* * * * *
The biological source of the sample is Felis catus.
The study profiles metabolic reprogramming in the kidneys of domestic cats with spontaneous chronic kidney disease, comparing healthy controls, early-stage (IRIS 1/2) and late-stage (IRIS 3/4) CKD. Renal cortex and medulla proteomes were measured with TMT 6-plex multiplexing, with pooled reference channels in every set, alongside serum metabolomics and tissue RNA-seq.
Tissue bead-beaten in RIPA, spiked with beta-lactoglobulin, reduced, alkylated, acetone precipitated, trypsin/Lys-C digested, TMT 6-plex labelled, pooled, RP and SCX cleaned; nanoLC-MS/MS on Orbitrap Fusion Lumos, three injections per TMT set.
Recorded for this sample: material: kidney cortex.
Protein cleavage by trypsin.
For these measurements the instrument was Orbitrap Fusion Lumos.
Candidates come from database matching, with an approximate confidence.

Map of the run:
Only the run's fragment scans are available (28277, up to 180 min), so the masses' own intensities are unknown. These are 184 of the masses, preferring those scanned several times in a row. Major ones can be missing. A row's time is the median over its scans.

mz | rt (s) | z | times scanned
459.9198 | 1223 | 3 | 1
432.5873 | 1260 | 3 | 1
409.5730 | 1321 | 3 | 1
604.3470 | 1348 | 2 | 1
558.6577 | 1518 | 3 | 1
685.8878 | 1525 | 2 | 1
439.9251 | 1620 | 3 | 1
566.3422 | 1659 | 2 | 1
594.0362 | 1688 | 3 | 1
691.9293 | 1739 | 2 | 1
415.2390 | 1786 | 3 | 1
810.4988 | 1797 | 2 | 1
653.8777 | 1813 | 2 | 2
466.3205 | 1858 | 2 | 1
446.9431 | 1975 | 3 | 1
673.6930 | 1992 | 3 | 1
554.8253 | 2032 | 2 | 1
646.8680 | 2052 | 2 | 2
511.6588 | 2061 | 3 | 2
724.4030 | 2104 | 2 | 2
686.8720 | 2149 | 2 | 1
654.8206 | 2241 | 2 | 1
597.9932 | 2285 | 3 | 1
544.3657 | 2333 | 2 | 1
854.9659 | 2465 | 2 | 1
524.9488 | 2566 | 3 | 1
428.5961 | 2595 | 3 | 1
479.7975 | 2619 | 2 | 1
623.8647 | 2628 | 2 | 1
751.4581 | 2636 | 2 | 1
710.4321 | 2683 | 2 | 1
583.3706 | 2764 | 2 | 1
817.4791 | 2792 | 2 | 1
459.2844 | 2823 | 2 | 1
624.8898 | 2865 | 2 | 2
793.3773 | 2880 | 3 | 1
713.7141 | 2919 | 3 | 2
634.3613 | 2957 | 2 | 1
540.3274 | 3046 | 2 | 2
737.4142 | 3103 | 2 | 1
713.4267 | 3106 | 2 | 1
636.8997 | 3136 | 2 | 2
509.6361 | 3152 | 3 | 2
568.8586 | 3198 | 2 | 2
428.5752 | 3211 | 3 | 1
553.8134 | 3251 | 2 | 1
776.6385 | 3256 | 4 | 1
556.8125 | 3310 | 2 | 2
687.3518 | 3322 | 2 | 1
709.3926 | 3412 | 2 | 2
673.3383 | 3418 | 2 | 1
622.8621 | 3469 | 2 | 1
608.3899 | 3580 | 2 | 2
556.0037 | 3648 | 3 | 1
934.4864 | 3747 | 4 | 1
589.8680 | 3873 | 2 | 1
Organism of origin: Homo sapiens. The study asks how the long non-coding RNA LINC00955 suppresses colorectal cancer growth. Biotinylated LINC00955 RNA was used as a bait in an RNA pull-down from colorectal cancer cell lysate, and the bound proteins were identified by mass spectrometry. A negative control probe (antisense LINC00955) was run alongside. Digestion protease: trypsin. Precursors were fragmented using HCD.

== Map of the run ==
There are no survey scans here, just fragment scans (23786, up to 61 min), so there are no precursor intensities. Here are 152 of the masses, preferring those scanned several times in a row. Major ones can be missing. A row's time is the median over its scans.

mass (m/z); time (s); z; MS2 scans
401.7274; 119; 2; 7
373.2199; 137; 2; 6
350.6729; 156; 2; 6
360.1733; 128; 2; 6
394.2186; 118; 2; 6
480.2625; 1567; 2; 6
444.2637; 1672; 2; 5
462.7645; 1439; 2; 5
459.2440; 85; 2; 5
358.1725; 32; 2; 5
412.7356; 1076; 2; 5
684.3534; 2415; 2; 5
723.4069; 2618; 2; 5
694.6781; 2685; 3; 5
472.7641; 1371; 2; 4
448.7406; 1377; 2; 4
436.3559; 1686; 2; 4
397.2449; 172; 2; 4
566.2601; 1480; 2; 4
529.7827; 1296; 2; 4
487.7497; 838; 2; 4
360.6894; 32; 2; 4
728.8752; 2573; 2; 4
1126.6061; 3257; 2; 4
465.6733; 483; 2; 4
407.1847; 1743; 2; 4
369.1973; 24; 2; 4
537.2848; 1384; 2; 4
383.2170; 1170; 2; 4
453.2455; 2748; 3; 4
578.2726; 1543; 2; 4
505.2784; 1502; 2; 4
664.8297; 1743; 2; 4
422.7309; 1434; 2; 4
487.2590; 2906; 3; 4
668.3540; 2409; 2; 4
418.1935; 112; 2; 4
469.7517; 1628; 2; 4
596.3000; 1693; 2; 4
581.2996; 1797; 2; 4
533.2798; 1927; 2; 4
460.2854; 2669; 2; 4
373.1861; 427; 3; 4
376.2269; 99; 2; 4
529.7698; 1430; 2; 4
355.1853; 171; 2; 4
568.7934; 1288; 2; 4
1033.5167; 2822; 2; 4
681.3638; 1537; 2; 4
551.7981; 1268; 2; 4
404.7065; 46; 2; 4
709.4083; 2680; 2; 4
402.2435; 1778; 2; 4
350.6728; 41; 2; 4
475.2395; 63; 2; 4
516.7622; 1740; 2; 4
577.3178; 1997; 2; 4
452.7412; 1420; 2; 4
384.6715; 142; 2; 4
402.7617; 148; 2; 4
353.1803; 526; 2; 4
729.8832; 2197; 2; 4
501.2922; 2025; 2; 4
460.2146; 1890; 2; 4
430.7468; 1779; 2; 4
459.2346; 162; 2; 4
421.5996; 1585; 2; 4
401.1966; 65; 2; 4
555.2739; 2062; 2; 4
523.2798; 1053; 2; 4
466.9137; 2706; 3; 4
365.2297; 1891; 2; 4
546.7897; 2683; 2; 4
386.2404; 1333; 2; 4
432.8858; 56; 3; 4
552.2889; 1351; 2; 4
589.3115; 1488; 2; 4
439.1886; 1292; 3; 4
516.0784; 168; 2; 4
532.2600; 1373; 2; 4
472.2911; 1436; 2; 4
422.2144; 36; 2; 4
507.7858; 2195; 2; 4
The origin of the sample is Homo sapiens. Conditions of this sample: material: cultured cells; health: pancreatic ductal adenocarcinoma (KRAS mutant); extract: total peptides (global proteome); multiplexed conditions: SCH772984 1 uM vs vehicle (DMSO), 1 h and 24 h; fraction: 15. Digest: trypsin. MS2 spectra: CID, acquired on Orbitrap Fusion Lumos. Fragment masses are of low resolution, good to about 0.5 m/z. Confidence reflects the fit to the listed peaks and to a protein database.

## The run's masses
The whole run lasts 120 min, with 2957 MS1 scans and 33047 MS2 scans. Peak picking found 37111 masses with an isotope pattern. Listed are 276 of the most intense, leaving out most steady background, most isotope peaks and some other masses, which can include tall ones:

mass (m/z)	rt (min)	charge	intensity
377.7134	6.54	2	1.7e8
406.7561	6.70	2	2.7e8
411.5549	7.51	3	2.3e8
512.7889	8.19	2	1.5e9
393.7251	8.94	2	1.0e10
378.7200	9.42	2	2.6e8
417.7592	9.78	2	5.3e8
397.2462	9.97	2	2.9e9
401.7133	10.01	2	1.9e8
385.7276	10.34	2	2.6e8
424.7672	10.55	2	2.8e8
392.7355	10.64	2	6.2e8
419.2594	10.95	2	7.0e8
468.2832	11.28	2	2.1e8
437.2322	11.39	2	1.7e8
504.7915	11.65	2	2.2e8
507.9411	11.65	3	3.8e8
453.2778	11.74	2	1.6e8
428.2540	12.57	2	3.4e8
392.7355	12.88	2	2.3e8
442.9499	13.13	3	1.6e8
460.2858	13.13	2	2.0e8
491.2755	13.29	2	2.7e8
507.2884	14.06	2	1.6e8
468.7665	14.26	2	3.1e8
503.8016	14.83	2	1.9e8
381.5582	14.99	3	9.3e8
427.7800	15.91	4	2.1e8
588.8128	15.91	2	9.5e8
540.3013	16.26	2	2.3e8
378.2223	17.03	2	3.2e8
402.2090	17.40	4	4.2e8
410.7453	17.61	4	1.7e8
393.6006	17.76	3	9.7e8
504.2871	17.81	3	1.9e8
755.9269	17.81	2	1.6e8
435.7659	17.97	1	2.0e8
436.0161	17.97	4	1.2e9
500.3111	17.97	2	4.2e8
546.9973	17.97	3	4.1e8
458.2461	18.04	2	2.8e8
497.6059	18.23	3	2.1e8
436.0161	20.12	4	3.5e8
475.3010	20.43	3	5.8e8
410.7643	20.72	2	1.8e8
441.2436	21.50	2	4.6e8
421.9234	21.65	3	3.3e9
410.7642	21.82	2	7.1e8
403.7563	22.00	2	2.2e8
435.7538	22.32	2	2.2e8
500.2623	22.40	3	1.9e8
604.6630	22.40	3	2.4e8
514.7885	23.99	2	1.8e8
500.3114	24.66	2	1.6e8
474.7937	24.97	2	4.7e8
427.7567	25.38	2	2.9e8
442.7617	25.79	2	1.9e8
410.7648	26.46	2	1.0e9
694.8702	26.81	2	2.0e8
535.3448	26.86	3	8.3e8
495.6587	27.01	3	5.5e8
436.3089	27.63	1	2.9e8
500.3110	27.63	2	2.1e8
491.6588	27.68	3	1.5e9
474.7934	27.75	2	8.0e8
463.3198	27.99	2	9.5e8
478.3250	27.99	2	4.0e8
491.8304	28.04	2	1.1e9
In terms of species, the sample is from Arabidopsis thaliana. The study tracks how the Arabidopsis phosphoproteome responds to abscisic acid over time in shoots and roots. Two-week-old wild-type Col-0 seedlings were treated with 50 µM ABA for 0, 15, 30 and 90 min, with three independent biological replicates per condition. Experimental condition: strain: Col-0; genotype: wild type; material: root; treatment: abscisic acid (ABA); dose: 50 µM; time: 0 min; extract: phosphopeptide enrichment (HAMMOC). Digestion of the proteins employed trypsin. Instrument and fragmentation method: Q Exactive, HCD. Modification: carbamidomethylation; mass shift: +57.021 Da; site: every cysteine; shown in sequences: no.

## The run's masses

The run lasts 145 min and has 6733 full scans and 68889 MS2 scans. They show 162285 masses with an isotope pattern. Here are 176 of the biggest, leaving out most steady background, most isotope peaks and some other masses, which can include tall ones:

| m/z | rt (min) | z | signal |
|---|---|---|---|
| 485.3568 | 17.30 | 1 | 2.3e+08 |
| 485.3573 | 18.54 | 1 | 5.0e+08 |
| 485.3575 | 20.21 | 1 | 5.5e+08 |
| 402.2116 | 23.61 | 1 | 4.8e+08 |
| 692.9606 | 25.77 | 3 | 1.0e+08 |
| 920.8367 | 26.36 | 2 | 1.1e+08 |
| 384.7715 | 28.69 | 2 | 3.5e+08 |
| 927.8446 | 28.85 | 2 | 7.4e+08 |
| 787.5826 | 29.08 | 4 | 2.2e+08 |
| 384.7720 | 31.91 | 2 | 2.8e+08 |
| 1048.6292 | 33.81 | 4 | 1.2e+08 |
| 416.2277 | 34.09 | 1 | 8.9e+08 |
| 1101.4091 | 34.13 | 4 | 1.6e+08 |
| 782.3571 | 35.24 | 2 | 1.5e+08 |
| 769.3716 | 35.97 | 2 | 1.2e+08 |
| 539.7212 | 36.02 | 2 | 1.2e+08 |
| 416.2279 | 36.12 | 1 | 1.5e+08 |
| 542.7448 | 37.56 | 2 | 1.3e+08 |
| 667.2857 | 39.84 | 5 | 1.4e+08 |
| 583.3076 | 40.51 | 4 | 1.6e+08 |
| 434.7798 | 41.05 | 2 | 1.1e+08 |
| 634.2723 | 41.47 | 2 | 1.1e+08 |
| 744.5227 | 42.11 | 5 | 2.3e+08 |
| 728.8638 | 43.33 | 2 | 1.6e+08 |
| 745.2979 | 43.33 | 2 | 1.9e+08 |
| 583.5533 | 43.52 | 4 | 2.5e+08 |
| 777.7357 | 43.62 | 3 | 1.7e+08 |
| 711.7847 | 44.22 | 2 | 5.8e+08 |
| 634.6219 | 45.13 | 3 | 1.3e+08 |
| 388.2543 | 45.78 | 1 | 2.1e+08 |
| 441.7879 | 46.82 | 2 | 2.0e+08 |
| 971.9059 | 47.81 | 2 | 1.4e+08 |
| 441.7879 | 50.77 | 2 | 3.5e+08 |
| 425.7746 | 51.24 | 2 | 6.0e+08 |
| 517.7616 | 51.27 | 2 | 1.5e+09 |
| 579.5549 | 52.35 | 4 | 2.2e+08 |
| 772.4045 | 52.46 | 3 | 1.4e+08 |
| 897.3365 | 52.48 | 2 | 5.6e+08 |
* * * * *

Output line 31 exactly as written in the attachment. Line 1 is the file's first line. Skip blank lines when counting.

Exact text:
686.8720 | 2149 | 2 | 1